4. The method of acidizing a subsurface earth formation of limestone or dolomite traversed by a well bore, comprising: displacing a body of formation acidizing fluid into the well bore, following said fluid with an aqueous solution of a foaming agent to displace said fluid into the formation, supplying gas under pressure to said well bore behind said solution to force said solution into the more permeable portions of said formation, commingling said gas with said solution to produce an in situ foam in the formation blocking the permeability of the more permeable portions of said formation, and displacing a further body of acidizing fluid through the well bore and into the less permeable portions of said formation to increase the permeability of the latter, wherein said further body of acidizing fluid is followed by a further quantity of said aqueous solution of a foaming agent, gas under pressure is again supplied to the well bore to force said further quantity of said aqueous solution of a foaming agent into the formation, and still a further body of acidizing fluid is displaced through the well bore into the formation, said last mentioned body of acidizing fluid being commingled with a quantity of said gas as it is displaced through the well bore.

Patent Citations
Cited PatentFiling datePublication dateApplicantTitle
US2804145 *Nov 30, 1954Aug 27, 1957Pure Oil CoProcess for acidizing injection wells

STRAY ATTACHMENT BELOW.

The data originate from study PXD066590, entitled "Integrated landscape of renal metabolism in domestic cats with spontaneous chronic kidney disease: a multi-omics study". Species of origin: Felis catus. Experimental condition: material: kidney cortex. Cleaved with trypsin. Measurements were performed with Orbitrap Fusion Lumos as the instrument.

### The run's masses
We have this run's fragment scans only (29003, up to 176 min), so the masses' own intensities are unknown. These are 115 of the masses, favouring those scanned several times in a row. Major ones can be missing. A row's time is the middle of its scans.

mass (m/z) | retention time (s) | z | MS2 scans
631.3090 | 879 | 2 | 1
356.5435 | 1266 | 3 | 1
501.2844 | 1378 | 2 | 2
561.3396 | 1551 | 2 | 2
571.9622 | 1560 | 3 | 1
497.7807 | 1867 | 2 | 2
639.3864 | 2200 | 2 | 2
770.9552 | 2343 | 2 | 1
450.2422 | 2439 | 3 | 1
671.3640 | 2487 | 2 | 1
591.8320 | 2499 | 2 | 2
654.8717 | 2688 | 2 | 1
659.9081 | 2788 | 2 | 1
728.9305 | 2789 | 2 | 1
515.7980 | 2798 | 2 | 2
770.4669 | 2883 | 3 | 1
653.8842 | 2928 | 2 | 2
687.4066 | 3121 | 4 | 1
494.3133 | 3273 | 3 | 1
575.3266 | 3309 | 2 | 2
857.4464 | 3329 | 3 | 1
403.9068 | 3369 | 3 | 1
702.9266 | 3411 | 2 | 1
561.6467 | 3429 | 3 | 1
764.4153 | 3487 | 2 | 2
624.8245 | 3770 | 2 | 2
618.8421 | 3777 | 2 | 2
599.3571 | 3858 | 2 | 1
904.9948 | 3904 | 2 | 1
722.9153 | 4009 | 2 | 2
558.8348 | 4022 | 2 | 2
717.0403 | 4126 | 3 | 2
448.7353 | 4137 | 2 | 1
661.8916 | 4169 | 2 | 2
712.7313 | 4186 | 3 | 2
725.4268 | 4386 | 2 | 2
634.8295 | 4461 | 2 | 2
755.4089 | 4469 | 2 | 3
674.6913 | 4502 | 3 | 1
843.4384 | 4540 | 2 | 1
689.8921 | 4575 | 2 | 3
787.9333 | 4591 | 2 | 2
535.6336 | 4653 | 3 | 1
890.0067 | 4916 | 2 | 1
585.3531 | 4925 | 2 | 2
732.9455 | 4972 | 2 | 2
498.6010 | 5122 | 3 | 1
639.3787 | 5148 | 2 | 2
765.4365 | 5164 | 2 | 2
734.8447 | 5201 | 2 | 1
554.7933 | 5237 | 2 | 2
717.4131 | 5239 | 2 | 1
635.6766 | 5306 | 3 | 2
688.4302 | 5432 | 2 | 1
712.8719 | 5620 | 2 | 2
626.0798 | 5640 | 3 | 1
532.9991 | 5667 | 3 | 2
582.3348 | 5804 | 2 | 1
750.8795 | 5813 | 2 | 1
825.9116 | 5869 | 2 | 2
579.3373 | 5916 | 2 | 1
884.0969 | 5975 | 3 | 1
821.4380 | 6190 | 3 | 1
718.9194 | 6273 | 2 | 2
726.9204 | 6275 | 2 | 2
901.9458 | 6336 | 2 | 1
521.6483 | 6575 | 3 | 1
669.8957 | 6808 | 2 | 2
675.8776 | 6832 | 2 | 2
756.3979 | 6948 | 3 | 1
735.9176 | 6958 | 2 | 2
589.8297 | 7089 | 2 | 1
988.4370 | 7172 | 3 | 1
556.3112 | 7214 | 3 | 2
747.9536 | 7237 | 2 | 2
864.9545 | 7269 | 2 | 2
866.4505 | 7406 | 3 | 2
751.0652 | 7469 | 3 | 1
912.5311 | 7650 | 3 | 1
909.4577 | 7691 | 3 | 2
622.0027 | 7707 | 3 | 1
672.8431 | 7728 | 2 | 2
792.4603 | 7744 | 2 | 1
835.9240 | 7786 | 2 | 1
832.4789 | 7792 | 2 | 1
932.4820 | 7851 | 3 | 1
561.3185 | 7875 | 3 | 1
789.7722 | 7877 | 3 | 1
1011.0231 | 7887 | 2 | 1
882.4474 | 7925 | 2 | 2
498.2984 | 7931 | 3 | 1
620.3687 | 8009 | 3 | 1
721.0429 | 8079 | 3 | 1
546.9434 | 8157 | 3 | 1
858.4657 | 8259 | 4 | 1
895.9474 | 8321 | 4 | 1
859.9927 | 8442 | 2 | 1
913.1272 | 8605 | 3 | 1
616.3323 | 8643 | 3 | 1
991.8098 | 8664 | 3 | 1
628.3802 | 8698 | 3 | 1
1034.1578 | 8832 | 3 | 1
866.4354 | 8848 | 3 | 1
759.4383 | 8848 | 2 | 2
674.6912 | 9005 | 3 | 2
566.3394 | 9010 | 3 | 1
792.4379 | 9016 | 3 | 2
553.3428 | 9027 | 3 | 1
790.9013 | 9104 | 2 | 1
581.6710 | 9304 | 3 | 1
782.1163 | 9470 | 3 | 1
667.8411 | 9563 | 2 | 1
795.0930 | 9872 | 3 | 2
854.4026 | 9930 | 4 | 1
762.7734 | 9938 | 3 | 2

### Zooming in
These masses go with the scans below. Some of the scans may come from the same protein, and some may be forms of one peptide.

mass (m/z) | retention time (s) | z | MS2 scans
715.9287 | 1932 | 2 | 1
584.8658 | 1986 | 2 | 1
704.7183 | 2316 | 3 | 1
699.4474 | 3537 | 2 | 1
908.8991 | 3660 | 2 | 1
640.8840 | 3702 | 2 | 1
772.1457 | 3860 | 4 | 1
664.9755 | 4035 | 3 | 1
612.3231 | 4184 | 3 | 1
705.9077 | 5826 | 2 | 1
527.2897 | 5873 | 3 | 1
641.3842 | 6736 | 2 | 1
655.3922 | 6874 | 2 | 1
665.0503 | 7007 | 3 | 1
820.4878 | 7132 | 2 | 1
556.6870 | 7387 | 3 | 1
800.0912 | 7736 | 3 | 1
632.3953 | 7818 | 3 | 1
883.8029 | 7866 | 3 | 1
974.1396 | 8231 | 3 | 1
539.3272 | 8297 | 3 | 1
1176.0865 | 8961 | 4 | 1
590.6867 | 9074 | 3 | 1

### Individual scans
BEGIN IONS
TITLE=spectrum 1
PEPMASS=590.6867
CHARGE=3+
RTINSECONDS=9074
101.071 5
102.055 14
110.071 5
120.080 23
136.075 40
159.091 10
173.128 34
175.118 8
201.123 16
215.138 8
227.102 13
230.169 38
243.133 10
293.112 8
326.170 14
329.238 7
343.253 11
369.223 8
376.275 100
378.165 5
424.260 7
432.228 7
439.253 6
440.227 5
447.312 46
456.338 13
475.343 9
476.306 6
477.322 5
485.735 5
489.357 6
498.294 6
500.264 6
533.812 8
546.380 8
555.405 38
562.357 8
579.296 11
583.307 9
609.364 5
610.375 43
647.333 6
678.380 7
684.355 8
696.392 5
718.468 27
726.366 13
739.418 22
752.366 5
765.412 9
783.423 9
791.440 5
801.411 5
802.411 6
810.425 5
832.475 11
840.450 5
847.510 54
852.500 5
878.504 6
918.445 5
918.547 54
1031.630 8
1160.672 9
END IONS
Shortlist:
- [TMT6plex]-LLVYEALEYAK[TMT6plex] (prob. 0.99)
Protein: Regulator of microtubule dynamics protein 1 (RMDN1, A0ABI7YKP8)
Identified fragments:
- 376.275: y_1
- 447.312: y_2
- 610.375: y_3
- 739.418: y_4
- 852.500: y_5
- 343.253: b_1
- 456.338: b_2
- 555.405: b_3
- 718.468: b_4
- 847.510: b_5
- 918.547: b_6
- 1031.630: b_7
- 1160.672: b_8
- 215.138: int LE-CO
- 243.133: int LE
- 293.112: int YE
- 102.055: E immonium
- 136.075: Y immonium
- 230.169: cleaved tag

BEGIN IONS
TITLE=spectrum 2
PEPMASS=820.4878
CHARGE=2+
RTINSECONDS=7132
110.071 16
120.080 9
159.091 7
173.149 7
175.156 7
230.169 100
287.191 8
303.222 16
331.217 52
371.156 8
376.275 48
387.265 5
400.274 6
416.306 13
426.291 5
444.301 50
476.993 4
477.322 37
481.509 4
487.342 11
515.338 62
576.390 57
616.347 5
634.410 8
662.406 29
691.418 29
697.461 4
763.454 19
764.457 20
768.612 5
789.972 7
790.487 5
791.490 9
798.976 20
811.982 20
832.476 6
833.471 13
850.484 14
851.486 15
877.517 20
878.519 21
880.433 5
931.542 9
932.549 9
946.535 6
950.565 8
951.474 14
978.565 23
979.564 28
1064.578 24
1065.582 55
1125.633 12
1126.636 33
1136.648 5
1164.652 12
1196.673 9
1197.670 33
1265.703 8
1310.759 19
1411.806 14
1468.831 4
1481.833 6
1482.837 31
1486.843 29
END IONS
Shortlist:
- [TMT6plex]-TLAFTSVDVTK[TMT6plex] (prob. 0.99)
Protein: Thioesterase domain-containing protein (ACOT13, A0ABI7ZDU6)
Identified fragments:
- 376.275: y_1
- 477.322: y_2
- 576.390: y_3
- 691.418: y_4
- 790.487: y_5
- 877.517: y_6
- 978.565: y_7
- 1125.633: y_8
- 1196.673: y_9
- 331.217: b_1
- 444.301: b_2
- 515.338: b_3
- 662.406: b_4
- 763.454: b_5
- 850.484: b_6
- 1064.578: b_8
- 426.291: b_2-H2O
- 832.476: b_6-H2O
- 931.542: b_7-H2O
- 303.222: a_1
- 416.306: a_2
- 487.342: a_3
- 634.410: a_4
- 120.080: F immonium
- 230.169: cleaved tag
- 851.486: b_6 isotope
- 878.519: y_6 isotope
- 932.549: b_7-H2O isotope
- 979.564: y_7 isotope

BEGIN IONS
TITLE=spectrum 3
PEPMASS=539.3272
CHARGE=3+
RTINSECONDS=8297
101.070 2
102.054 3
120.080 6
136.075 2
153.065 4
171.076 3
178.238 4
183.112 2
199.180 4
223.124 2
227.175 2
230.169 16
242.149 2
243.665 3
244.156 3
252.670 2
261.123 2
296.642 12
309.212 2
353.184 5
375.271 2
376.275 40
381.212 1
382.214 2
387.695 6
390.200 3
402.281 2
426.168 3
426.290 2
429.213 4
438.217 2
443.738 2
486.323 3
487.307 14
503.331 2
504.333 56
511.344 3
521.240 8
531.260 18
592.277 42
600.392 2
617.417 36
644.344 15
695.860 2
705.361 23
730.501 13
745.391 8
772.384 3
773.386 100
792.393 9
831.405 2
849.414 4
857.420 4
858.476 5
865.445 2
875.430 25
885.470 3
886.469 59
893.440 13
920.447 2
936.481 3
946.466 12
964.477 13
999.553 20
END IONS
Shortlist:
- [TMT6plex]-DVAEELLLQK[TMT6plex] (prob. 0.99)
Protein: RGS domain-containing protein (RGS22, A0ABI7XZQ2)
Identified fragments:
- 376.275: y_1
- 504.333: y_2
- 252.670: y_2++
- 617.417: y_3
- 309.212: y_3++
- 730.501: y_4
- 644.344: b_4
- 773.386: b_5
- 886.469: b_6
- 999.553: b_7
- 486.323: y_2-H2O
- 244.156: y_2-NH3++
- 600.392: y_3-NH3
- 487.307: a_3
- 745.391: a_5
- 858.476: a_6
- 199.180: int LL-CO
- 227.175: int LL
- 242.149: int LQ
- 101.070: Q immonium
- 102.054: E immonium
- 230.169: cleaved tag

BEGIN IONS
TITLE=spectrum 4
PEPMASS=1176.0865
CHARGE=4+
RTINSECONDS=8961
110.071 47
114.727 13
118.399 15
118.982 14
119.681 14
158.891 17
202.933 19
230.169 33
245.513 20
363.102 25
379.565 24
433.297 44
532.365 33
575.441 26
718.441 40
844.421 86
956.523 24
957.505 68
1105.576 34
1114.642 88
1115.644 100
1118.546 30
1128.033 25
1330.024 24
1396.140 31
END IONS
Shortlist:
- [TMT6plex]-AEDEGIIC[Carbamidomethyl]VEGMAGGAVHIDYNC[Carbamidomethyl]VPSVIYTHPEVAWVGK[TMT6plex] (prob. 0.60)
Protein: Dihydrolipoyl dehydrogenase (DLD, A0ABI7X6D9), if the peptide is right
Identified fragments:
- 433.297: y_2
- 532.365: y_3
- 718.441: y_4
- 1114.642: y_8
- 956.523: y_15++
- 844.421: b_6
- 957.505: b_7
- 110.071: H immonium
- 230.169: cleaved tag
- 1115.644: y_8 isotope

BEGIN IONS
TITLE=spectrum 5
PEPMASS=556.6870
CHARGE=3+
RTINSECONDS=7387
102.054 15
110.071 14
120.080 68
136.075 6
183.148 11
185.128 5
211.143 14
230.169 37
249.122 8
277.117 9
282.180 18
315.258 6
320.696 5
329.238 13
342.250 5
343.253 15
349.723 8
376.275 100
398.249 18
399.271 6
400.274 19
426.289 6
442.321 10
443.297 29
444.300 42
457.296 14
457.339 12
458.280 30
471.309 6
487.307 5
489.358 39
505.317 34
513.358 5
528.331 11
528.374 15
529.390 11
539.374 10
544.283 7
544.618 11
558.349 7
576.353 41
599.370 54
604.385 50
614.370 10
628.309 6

US3177939 *Jan 31, 1963Apr 13, 1965Pure Oil CoSecondary recovery process using gasliquid drive fluids
US3323588 *Sep 28, 1964Jun 6, 1967Union Oil CoMethod of secondary recovery employing successive foam drives of different ionic characteristics
US3335792 *Dec 18, 1964Aug 15, 1967Union Oil CoMethod for increasing oil recovery
US3342261 *Apr 30, 1965Sep 19, 1967Union Oil CoMethod for recovering oil from subterranean formations
US3491832 *Aug 12, 1968Jan 27, 1970Pan American Petroleum CorpPlugging formations with foam
Referenced by
Citing PatentFiling datePublication dateApplicantTitle
US4007789 *Sep 10, 1975Feb 15, 1977Phillips Petroleum CompanyAcidizing wells
US4129182 *Feb 28, 1977Dec 12, 1978Standard Oil Company (Indiana)Miscible drive in heterogeneous reservoirs
US4217231 *Aug 14, 1978Aug 12, 1980Standard Oil Company (Indiana)Low fluid loss foam
US4232741 *Jul 30, 1979Nov 11, 1980Shell Oil CompanyTemporarily plugging a subterranean reservoir with a self-foaming aqueous solution
US4624314 *Jun 3, 1985Nov 25, 1986Amerigo Technology LimitedModified waterflood technique for enhanced hydrocarbon recovery from argillaceous subterranean reservoirs
US5392859 *Dec 2, 1993Feb 28, 1995Shell Oil CompanyAcid stimulation process for production from subterranean formations
US5529122 *Dec 15, 1994Jun 25, 1996Atlantic Richfield CompanyMethod for altering flow profile of a subterranean formation during acid stimulation
EP0475503A1 *Aug 31, 1991Mar 18, 1992Sofitech N.V.Product and process for acid diversion in the treatment of subterranean formations
Classifications
U.S. Classification166/281, 166/307
International ClassificationC09K8/74, C09K8/94
Cooperative ClassificationC09K8/94, C09K8/74
European ClassificationC09K8/94, C09K8/74
Legal Events
DateCodeEventDescription
Aug 8, 1988ASAssignment
Owner name: BAKER HUGHES INCORPORATED, TEXAS
Free format text: ASSIGNMENT OF ASSIGNORS INTEREST.;ASSIGNOR:HUGHES TOOL COMPANY;REEL/FRAME:005050/0861
Effective date: 19880609
Feb 22, 1983ASAssignment
Owner name: HUGHES TOOL COMPANY, P.O. BOX 2539, HOUSTON, TX. 7
Free format text: ASSIGNMENT OF ASSIGNORS INTEREST.;ASSIGNOR:BJ-HUGHES INC.,;REEL/FRAME:004098/0273
Effective date: 19821231